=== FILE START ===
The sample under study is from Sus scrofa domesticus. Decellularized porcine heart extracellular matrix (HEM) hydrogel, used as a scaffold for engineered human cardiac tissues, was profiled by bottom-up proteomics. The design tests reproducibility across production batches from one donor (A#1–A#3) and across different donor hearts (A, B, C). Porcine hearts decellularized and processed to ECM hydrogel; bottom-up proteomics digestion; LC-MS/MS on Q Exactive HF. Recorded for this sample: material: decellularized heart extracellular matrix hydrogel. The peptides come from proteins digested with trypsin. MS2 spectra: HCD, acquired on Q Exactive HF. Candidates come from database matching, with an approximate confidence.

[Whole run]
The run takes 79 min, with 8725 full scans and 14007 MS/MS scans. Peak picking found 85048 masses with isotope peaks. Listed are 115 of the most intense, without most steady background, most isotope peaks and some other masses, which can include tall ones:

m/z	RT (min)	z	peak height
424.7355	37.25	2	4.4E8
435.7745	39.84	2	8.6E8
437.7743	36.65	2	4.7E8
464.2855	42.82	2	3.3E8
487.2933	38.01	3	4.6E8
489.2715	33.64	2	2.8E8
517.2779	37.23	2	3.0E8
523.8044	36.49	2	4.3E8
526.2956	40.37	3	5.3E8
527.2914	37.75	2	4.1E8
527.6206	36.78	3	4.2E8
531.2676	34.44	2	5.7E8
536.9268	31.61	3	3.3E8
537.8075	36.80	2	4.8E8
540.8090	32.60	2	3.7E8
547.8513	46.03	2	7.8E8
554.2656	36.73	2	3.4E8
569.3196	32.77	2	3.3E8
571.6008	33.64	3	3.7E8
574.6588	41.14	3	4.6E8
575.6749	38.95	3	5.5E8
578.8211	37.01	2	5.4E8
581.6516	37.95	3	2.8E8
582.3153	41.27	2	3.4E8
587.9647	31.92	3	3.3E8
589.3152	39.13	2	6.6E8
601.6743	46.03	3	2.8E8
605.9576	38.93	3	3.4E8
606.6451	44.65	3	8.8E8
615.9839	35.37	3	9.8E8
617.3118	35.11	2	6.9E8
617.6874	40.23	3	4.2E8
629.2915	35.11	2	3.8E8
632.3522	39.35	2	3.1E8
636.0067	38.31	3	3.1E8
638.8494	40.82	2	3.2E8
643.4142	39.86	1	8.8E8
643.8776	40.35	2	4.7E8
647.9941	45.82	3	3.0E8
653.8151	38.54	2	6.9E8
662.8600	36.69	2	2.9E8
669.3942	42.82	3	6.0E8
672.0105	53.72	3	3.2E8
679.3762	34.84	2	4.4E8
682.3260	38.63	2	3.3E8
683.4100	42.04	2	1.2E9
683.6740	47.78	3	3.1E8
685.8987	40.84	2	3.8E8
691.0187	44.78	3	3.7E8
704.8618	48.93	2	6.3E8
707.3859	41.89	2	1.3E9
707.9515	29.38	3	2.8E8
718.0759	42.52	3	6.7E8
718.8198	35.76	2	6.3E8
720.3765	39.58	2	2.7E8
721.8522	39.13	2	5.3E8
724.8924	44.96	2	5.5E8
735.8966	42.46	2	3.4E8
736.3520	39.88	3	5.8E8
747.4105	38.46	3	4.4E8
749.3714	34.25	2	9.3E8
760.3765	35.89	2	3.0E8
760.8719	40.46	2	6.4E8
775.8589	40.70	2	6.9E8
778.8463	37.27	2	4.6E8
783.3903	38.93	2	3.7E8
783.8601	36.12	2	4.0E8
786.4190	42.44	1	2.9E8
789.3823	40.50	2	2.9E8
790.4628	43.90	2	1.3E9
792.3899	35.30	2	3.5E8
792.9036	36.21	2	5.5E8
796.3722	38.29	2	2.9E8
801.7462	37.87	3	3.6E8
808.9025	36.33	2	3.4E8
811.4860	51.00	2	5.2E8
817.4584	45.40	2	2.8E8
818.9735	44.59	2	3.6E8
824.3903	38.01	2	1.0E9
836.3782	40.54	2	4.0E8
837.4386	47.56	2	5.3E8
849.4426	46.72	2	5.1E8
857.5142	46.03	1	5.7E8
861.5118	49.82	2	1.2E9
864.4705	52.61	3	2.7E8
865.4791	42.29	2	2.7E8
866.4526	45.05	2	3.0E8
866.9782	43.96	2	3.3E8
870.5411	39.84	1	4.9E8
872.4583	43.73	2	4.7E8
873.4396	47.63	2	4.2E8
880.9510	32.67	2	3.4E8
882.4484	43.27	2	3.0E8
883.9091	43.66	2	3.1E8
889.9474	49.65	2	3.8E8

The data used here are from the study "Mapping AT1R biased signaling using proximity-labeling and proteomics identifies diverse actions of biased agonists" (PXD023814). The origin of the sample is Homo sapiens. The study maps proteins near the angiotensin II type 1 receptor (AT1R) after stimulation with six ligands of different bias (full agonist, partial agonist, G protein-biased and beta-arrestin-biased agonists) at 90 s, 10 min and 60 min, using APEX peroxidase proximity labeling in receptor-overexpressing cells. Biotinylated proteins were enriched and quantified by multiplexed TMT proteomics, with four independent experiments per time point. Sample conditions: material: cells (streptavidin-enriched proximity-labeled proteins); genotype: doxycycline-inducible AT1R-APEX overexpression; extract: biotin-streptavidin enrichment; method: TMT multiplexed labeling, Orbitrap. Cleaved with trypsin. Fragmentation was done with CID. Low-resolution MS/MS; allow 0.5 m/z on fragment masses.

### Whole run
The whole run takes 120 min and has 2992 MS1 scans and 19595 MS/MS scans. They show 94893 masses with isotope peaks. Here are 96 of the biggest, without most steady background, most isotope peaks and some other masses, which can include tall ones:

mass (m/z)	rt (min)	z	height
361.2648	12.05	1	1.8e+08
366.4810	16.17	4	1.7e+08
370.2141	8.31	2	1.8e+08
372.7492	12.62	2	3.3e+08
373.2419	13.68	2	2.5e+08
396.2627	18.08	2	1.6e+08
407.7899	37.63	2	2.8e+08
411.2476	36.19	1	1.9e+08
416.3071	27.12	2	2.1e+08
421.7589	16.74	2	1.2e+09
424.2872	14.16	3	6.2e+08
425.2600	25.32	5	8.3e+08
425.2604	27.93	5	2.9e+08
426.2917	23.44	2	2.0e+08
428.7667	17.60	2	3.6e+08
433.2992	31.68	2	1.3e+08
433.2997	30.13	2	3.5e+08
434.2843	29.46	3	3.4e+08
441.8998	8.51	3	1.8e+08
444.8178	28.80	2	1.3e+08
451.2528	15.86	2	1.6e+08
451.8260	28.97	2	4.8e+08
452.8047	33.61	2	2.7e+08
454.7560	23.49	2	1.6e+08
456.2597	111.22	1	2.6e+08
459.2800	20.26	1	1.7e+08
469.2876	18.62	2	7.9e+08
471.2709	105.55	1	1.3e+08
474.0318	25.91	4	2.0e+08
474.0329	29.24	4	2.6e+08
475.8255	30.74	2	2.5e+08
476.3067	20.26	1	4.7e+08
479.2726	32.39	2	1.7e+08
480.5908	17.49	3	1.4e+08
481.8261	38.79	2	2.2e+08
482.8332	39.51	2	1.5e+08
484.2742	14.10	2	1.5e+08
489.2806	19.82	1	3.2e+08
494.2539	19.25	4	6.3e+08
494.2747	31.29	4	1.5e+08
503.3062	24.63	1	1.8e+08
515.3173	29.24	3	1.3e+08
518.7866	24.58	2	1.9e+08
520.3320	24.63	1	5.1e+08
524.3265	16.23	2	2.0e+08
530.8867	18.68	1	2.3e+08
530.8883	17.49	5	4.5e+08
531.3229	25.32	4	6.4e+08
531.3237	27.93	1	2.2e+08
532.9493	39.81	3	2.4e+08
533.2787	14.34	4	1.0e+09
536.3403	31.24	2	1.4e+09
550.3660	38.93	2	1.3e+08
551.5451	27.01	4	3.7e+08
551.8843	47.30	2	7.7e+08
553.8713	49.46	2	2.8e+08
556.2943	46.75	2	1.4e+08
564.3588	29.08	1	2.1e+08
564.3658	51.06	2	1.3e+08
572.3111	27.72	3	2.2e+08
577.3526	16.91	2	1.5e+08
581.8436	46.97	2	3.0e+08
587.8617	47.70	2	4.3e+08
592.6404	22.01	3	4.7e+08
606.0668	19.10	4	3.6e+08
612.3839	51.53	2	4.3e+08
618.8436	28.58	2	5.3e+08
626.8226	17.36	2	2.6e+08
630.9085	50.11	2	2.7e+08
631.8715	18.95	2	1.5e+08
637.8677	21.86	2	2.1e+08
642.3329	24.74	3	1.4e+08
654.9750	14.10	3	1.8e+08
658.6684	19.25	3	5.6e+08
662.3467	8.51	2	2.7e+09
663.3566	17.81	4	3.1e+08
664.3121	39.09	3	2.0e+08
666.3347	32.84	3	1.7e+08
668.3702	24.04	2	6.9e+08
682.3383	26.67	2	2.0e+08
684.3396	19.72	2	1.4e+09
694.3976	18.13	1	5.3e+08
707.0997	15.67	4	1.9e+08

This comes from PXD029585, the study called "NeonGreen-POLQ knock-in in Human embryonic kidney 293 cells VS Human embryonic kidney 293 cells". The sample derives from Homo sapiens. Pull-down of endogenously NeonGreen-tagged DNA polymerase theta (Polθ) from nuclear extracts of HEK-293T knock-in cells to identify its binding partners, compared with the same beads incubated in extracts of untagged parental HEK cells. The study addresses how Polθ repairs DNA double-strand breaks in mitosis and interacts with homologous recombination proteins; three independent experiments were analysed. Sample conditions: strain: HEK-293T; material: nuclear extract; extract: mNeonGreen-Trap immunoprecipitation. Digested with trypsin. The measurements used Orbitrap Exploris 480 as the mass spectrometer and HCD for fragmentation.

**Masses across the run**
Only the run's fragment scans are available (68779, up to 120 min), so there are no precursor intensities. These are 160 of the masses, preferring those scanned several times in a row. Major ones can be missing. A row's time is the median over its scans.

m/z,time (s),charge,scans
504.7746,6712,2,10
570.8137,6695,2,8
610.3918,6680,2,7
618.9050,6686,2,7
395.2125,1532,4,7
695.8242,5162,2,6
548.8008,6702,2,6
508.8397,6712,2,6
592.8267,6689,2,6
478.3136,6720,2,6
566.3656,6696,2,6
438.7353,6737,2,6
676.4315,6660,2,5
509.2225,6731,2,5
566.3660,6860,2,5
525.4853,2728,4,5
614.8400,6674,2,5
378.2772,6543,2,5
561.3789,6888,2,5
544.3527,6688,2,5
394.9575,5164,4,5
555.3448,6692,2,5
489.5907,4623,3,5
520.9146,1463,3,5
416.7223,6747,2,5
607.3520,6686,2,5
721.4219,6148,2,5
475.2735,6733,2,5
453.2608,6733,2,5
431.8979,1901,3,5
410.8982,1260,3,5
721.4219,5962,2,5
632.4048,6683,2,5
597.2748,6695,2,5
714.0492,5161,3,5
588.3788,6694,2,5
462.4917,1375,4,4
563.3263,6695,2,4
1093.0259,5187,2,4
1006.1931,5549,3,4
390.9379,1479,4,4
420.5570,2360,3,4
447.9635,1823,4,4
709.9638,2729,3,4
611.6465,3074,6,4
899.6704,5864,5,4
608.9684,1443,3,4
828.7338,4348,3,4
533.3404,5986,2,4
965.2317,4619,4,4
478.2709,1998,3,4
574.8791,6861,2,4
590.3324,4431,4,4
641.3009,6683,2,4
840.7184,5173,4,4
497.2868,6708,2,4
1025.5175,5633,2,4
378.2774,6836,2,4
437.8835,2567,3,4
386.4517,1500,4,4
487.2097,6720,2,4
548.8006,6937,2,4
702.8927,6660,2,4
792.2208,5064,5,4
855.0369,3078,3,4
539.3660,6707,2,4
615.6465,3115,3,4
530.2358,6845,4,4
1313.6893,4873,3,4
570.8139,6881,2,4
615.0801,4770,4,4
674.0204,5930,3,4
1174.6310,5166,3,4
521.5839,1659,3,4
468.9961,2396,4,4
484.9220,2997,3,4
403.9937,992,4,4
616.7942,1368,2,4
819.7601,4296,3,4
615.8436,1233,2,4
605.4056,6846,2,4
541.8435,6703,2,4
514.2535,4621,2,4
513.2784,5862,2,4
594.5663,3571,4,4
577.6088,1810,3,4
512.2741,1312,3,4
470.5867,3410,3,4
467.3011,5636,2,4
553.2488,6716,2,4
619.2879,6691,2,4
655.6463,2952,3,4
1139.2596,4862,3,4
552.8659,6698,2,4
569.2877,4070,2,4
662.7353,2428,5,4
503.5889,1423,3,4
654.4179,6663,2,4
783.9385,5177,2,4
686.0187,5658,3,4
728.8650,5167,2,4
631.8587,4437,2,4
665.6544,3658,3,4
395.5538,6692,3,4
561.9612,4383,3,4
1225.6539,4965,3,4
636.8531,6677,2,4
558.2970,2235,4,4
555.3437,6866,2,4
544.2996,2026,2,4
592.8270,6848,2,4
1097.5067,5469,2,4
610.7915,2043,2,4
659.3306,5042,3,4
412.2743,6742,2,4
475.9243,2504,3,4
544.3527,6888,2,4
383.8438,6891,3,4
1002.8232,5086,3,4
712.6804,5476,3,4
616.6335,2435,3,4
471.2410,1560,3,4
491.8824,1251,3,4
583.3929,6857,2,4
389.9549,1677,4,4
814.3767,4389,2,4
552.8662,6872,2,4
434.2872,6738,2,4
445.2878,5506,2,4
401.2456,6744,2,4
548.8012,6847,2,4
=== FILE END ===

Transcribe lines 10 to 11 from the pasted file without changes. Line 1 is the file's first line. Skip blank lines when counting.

489.2715	33.64	2	2.8E8
517.2779	37.23	2	3.0E8